Citigroup Inc. saw several red flags in the dealings of Bernard Madoff's firm years before his multibillion-dollar fraud was exposed in late 2008, the firm's liquidator said in a newly unsealed lawsuit.
Irving Picard, a court-appointed trustee seeking to recover money for former Madoff clients, made the accusations in one of several complaints he has filed against big banks he says "enabled" the massive, decades-long Ponzi scheme by turning a blind eye to it.
"Citi had access to and received information placing it on inquiry notice that Madoff's advisory business was potentially a fraud, and/or that Madoff was making hundreds of millions, if not billions, of dollars in avoidable transfers," said the complaint, filed Dec. 8 in U.S. Bankruptcy Court in New York and made public on Monday.
Portions of the court document were edited to conceal the names of bank personnel and others.
Citi said in a statement that the allegations in the lawsuit were false. "Citi will vigorously defend against these claims by the Trustee as they are entirely without merit and completely false," the statement said.
The lawsuit seeks about $425 million from the bank. Picard has also sued JPMorgan Chase & Co., Madoff's primary banker, for $6.4 billion.
Madoff, now 72, was arrested and charged in December 2008 and his firm, Bernard L. Madoff Investment Securities LLC, collapsed. A Ponzi scheme is one in which early investors are paid with the money of new clients and no actual trading in shares takes place.
Madoff pleaded guilty to criminal charges of running a fraud of as much as $50 billion. He is serving a 150-year prison sentence.
Picard's lawsuit said red flags should have been apparent to Citi as early as 2005. By September 2008, it said, Citigroup Global Markets Ltd. (CGML) began making inquiries to other banks to take over its exposure to the Madoff firm. The other banks were not identified in the lawsuit.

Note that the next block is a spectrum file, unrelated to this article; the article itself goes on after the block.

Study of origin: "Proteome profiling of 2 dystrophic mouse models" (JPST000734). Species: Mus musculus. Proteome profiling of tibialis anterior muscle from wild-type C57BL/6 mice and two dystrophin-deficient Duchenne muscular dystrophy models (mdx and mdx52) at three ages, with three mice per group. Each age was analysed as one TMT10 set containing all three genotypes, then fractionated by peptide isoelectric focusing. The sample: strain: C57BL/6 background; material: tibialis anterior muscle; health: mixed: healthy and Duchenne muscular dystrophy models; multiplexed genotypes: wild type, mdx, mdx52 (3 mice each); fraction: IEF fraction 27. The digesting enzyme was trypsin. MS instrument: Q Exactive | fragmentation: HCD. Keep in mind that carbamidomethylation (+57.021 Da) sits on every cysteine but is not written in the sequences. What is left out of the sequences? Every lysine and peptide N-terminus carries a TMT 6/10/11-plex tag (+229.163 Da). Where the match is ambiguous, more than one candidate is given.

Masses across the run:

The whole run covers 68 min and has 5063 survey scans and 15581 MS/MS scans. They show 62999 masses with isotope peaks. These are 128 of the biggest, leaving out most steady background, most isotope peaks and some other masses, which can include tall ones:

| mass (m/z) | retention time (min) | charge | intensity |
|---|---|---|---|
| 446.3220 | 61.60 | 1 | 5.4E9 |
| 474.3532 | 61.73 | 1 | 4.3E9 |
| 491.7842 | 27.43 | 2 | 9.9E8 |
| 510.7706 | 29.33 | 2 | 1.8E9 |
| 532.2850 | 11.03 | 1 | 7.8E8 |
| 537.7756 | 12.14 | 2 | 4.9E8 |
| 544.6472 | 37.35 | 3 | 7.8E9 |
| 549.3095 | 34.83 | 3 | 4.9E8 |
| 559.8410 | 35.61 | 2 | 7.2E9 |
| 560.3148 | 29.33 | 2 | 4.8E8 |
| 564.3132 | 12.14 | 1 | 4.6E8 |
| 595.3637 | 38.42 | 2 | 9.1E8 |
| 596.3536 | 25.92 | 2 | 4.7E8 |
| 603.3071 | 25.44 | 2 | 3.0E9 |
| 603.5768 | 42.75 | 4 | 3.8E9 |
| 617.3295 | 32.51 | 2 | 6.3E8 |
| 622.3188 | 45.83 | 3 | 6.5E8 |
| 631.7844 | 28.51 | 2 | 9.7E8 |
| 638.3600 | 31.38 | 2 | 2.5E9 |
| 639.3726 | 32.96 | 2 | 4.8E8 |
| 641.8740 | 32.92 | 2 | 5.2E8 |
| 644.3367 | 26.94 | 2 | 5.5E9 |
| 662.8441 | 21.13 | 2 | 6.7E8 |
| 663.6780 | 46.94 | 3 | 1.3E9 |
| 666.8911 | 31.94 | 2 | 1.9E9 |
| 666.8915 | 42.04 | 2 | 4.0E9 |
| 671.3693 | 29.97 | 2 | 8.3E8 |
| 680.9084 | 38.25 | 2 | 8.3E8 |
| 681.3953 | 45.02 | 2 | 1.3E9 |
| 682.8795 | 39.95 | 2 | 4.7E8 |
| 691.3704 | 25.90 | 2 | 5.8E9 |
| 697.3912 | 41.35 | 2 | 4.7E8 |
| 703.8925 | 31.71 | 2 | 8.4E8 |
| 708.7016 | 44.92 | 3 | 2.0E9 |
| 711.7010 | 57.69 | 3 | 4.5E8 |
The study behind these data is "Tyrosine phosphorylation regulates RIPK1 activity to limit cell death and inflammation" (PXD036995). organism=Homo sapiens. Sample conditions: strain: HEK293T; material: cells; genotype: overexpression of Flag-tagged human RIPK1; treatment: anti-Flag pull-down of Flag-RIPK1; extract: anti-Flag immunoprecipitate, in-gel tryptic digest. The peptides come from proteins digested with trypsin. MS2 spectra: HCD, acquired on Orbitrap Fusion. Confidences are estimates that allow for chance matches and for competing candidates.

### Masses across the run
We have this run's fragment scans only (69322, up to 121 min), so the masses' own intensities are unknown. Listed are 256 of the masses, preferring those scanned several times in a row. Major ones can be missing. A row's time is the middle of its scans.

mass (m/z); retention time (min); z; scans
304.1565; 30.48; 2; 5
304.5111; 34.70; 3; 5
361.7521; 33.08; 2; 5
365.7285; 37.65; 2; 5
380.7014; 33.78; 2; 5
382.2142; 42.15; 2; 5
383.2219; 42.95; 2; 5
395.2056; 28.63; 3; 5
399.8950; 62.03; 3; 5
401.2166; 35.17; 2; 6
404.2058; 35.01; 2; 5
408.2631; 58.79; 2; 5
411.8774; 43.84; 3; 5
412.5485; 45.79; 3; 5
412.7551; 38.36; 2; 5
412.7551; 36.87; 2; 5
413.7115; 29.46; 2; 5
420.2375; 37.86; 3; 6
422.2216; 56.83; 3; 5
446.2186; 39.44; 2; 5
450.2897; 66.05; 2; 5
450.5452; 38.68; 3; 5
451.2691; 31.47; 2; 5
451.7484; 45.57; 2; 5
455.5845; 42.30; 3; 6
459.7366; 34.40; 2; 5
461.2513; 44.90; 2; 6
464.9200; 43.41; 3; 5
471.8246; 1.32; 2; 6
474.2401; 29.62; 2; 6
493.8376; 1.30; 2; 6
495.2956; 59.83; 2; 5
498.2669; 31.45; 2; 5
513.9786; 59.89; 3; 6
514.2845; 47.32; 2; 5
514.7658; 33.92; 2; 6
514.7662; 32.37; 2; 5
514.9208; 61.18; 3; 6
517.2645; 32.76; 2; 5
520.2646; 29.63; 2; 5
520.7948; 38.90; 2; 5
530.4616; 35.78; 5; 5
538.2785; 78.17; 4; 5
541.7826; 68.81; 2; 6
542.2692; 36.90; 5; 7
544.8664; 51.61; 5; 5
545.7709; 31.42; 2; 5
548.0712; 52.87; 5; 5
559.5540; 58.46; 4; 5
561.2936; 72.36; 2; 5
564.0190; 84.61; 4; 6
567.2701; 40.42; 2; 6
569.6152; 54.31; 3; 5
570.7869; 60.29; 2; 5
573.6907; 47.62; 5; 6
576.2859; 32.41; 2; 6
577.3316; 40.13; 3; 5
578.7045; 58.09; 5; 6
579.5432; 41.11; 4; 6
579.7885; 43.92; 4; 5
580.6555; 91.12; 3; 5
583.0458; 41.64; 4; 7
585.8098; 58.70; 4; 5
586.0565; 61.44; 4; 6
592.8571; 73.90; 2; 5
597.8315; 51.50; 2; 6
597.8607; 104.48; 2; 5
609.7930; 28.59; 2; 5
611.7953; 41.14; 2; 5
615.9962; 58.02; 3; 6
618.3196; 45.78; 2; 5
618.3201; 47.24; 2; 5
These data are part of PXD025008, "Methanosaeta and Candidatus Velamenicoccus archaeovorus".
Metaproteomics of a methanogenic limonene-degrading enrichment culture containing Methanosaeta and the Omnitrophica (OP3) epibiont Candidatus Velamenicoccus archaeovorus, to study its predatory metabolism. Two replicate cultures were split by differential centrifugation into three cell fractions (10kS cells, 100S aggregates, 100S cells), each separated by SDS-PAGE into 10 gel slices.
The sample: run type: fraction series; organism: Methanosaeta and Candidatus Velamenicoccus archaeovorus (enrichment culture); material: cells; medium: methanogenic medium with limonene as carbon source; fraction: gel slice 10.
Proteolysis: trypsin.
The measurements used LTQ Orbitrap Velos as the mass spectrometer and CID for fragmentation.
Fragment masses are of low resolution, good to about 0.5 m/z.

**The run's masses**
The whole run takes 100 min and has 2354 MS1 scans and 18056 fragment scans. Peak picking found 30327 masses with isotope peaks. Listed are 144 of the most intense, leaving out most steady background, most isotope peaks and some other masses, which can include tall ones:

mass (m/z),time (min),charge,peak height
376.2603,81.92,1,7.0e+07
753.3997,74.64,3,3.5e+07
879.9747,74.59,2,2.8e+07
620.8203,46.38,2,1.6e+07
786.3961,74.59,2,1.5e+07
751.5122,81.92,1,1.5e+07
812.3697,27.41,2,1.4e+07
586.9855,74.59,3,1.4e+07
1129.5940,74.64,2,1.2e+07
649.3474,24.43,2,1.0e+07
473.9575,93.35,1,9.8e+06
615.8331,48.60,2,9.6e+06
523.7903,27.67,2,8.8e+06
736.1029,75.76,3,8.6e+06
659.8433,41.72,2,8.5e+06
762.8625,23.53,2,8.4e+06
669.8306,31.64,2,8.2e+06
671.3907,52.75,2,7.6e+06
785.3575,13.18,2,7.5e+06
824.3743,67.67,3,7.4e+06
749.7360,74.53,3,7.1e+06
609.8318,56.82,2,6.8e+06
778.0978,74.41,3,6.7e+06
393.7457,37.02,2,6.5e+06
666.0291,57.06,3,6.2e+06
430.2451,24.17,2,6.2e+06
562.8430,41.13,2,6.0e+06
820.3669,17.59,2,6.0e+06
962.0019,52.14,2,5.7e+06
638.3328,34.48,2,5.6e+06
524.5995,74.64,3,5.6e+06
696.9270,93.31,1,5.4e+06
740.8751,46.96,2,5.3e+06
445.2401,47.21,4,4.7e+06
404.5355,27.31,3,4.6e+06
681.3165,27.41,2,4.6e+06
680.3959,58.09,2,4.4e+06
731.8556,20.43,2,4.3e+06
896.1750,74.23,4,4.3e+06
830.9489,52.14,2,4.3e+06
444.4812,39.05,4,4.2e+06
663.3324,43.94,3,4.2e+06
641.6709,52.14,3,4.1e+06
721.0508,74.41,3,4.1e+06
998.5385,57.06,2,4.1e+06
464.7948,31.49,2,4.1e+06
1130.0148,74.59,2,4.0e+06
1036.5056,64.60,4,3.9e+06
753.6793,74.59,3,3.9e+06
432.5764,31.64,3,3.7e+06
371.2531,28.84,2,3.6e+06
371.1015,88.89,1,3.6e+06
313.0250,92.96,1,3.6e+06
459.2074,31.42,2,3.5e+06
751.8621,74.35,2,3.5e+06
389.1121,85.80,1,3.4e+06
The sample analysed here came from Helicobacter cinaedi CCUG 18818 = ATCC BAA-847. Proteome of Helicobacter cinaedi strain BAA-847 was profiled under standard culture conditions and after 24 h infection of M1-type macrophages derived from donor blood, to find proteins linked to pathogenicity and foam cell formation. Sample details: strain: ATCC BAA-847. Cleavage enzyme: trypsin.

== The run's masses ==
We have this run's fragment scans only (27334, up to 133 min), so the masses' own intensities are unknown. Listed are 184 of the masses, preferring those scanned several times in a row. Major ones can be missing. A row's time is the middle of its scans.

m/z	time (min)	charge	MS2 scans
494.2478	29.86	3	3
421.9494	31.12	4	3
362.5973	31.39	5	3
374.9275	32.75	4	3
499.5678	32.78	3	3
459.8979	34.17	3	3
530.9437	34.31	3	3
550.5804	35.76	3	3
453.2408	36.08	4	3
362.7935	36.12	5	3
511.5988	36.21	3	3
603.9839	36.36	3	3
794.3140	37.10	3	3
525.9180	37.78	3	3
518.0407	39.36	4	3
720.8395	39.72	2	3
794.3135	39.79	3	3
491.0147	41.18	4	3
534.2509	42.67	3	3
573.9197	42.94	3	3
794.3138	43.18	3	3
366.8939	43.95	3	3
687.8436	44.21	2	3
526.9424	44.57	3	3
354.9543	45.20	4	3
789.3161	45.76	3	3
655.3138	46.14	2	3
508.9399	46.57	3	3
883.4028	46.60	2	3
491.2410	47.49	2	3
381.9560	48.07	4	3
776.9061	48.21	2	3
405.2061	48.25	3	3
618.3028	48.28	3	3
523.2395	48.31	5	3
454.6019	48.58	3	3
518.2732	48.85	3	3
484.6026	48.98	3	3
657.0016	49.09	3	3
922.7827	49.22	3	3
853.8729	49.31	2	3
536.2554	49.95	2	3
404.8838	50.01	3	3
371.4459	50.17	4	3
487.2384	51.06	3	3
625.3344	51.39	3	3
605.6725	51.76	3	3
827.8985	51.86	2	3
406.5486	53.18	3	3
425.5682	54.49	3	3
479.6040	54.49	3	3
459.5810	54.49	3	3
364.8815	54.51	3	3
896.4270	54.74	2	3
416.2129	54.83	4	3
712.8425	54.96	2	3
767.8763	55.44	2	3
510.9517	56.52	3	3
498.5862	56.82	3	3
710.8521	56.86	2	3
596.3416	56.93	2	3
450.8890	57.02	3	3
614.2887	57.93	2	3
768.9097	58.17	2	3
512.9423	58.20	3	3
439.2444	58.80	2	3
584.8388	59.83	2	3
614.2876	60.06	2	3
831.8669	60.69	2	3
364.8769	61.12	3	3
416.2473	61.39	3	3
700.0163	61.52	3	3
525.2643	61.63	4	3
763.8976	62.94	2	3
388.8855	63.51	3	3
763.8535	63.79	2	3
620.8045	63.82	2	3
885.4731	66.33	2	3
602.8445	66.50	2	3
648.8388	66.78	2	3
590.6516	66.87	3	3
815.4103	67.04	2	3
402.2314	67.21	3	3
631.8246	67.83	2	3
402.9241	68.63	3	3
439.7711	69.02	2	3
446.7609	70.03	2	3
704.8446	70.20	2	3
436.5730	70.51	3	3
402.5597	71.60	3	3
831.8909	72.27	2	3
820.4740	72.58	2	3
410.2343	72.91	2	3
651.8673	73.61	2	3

It cited one email by a CGML trader that said: "We're needing to terminate our Madoff trade. Do you have appetite for that risk over there?"
The other bank responded, "don't think so, Madoff is not very popular here either."
So far, Picard and his team of lawyers have recovered about $10 billion. The trustee estimates that investors lost principal totaling about $20 billion.
"By no later than June 2007, and likely several years earlier, Citi had knowledge of the possibility of Madoff's Ponzi scheme," Picard's complaint said.
It said Citigroup personnel had an opportunity to meet and befriend Harry Markopolos, a financial analyst who later became famous because his warnings to regulators about Madoff were ignored.
The case is Irving Picard, trustee for the liquidation of Bernard L. Madoff Investment Securities LLC v Citibank and Citigroup Global Markets Limited, U.S. Bankruptcy Court for the Southern District of New York, No. 10-05345.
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